Funded by grants from the Substance Abuse and Mental Health Services Administration/Center for Substance Abuse Treatment (SAMHSA/CSAT), the Recovery Community Services Program (RCSP) develops and delivers peer recovery support services across the United States.
The purpose of peer recovery support services is to provide hope to those in recovery and to help them stay in recovery, thus reducing the likelihood of relapse. With their powerful message of hope, combined with the experience of the peers who have been successful in their recovery efforts, these services extend the clinical reach of treatment and go directly into the lives of people who most need them.
Types of Social Support and Peer Recovery Support Services
Backed by considerable research that recovery is enhanced with social support, four types of social support have been identified: emotional, informational, instrumental, and affiliational support. RCSP projects have found these types of support useful in organizing community-based peer recovery support services.
Individuals in recovery don’t have a single need. They have many needs. They may need assistance in finding a job, thus requiring a job referral service (informational support). But their confidence level may be at all-time lows, so they also need emotional support, perhaps in some type of coaching on interviewing skills, how to dress appropriately, follow-up tips.
Emotional support, which may include peer mentoring or support groups led by peers, encourages the individual through empathy, concern or caring, helping to bolster confidence and self-esteem.
Examples of informational support may include a wellness seminar, child parenting class, or training for a new job. The purpose of the informational support is to provide training in various life or vocational skills and to share knowledge and information.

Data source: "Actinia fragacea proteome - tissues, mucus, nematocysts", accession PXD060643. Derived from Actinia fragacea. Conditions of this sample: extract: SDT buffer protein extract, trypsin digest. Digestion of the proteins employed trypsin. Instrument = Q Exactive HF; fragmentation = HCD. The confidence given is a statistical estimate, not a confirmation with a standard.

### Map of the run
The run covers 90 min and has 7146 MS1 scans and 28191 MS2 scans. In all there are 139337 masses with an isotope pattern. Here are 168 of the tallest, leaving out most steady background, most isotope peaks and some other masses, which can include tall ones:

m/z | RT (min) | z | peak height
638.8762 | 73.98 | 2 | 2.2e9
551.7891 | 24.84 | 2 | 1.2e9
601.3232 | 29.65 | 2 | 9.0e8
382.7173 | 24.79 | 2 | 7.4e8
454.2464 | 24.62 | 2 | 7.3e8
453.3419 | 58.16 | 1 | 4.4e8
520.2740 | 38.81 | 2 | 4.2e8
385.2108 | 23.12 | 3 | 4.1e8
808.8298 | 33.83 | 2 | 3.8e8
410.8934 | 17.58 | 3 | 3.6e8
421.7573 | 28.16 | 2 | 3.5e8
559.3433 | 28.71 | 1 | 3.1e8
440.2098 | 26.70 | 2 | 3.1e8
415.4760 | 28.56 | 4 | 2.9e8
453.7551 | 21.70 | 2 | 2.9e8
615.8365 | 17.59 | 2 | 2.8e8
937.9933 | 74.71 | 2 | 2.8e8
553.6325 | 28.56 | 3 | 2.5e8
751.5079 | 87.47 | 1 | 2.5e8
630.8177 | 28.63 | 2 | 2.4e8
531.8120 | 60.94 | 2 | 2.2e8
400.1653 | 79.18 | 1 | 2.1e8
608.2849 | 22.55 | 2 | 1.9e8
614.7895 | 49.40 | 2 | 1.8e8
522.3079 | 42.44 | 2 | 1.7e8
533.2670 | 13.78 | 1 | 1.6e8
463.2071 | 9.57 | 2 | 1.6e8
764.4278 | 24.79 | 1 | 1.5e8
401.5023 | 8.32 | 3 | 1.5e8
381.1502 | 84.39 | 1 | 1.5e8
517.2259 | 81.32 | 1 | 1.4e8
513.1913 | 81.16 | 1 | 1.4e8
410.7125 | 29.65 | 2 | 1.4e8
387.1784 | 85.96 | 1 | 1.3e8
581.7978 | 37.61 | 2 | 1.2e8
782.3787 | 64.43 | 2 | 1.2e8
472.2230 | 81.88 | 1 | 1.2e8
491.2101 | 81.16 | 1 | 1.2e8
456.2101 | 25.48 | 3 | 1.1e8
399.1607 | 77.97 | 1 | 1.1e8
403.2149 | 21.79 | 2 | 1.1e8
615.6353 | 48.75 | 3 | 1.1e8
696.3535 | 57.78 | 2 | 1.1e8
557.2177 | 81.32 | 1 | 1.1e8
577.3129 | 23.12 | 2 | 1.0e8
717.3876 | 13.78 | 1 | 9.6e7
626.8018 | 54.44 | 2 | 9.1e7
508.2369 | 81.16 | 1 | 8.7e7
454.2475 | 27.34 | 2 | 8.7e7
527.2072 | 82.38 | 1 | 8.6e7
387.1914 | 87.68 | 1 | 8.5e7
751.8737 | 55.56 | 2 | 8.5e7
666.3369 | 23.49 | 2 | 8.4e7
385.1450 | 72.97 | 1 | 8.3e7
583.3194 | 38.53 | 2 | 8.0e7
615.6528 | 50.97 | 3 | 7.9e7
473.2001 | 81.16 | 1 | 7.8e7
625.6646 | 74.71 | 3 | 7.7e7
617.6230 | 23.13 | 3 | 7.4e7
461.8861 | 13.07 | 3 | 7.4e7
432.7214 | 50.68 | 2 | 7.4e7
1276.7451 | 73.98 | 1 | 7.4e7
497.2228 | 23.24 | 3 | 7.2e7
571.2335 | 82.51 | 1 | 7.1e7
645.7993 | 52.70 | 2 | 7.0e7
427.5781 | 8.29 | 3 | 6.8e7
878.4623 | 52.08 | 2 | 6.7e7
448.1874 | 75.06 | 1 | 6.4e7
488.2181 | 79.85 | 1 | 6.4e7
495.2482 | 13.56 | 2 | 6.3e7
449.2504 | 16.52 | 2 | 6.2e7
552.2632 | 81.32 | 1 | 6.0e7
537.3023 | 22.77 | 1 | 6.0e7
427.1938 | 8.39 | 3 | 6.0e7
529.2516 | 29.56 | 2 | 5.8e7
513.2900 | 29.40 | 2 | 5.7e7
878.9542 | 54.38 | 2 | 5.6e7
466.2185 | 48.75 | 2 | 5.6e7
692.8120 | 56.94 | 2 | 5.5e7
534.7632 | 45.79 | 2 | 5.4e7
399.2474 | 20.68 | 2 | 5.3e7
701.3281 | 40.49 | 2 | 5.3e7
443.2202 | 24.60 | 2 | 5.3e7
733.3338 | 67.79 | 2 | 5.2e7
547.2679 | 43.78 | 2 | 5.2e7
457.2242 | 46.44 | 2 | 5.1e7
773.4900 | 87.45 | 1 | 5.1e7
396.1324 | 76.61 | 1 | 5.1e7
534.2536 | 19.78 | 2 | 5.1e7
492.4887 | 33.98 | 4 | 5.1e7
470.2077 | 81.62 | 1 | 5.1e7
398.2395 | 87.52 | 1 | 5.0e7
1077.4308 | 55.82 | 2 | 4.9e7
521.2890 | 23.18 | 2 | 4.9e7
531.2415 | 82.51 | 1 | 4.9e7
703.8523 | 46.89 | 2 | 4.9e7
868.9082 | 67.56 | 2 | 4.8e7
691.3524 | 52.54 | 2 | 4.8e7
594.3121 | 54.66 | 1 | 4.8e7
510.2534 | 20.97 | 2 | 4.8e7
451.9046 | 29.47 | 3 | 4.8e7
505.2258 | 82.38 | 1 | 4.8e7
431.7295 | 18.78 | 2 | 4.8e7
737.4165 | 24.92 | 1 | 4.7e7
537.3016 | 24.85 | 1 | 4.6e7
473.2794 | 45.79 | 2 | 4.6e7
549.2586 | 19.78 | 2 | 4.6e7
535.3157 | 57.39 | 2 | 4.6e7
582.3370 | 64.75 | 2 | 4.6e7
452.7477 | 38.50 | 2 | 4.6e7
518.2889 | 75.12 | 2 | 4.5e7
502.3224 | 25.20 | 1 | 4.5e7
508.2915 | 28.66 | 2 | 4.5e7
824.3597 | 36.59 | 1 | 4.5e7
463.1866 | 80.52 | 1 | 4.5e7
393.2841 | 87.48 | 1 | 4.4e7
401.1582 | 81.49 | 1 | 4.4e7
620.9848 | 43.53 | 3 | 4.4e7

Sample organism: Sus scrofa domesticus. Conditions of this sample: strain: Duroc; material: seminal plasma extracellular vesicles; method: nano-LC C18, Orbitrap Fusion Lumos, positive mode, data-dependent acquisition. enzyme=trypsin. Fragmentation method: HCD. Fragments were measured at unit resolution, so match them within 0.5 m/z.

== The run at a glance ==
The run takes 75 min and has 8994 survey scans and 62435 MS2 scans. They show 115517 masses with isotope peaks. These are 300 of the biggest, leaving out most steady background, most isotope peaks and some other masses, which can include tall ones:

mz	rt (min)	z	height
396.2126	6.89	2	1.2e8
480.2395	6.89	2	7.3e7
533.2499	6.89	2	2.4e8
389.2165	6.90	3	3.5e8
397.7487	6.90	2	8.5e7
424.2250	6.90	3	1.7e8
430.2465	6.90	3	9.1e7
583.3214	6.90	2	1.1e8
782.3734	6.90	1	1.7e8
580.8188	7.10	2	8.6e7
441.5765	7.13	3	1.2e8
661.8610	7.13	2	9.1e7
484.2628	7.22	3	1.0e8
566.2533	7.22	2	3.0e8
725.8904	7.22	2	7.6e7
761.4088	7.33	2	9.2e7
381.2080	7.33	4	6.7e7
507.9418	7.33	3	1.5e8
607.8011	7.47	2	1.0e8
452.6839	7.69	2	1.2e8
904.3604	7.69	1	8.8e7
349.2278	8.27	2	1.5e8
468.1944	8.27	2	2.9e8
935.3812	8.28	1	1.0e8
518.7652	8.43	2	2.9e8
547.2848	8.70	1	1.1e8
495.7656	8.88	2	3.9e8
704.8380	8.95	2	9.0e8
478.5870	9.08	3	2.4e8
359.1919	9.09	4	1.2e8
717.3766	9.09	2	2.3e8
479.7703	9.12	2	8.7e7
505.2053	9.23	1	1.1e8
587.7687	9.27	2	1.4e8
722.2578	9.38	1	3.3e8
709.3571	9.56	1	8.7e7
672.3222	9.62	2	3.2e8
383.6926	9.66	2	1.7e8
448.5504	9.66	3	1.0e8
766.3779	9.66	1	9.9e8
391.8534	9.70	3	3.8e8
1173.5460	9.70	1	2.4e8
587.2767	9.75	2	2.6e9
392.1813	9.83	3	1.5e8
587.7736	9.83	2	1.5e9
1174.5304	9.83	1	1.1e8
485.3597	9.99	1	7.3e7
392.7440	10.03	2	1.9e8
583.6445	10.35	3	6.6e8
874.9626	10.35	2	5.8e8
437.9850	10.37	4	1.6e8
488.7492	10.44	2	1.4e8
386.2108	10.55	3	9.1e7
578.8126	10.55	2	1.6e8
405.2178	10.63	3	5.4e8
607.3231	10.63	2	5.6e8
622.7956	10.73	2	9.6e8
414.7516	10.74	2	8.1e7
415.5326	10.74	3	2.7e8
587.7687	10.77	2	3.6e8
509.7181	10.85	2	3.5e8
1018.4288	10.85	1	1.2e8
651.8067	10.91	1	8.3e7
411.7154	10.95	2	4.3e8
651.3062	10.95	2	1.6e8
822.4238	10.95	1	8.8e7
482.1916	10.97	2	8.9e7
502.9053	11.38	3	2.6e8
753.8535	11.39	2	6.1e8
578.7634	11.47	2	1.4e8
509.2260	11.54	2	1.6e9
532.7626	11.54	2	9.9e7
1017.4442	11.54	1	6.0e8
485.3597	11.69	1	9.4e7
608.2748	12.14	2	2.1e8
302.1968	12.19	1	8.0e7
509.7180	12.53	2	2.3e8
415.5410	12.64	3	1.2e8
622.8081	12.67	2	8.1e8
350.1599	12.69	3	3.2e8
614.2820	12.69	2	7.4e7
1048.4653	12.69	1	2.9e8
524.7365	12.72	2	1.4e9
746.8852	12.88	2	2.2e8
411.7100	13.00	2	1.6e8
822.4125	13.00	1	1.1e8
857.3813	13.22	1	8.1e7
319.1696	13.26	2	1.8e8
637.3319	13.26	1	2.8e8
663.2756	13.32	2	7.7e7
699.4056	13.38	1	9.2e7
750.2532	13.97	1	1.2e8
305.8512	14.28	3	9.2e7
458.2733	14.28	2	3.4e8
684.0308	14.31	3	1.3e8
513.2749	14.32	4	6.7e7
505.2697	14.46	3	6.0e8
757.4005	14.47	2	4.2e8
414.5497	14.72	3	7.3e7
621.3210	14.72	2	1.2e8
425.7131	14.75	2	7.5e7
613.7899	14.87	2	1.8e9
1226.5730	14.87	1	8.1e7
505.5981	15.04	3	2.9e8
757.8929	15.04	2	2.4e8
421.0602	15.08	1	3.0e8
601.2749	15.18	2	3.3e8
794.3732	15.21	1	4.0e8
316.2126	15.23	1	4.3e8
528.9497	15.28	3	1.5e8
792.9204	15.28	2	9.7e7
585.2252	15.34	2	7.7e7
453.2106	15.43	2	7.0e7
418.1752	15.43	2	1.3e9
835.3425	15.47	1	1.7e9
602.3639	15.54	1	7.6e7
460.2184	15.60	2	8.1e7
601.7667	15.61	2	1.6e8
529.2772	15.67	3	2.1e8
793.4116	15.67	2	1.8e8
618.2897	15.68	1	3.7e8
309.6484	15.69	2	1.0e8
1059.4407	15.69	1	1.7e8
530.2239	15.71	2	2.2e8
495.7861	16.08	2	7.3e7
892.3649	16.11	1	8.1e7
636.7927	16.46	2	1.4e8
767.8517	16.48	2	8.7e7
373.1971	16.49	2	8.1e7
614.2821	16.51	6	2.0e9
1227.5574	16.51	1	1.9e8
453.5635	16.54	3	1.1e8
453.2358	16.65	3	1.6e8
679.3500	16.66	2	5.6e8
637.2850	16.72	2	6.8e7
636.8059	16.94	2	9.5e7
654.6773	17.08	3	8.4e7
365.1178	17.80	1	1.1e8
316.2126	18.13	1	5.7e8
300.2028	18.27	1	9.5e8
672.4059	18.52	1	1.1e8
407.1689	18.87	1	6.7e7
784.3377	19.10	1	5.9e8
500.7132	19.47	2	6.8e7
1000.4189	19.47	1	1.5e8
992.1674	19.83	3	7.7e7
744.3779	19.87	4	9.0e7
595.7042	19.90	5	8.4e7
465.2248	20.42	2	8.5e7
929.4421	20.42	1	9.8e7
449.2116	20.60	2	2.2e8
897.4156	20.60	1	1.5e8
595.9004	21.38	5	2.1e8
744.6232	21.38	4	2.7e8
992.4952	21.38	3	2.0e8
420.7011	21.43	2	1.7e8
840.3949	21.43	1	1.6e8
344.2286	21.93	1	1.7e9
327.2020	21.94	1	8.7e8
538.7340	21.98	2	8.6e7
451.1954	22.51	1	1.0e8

People in recovery often need assistance in order to complete certain tasks. Such instrumental support may include transportation or child care or help to access various community health and social services.
A sense of belonging, of community, and being with other people to promote learning social and recreational skills is important to those in recovery. Affiliational support may include opportunities for socializing that are drug- and alcohol-free, encouraging participation in sports leagues, or making recovery centers available.
How It Works
Peer recovery support groups have a peer leader, who provides support to peers (those seeking help to establish or maintain their recovery). In the interaction, both the peer leader and peers receive mutual support and their recovery gains strength in the process. The peer leader may have different titles, such as recovery guide, coach or mentor, peer resource specialist, or peer services interventionist.
The role of the peer leader, however, is very clearly distinguished from that of a 12-step sponsor, treatment counselor or other professional. This is because the intent of the peer recovery support services is to enhance the recovery process by not duplicating other services in the community.
Sometimes questions come up that are not the purview of the peer leader. It’s important to note that peer leaders do not diagnose, give advice or provide therapy. For example, a peer may be worried about completing the 12-steps and ask the peer leader for help. The peer leader will respond that this is an issue they need to work out with their sponsor, not the peer leader. Similarly, in the instance where a peer has questions about recurring symptoms or whether or not a medication needs to be changed. The peer leader will tell the peer that this is something they need to take up with their doctor or nurse.
In early recovery especially, the peer leader, acting as mentor or coach, spends a great deal of time with the peer – typically more than a 12-step sponsor. That’s because the peer leader often has a more extensive knowledge about what’s available in the community in terms of employment, housing, educational and social services and community health services. The peer leader is involved in helping peers make appropriate choices about which recovery path will work best for them – not encouraging the peer to choose the path that worked for the peer leader. Similarly, the peer leader will typically not urge the peer to follow any particular path or recovery. Again, the intent is to encourage the peer to find the recovery path that will be in the peer’s best interest – and one he or she can follow.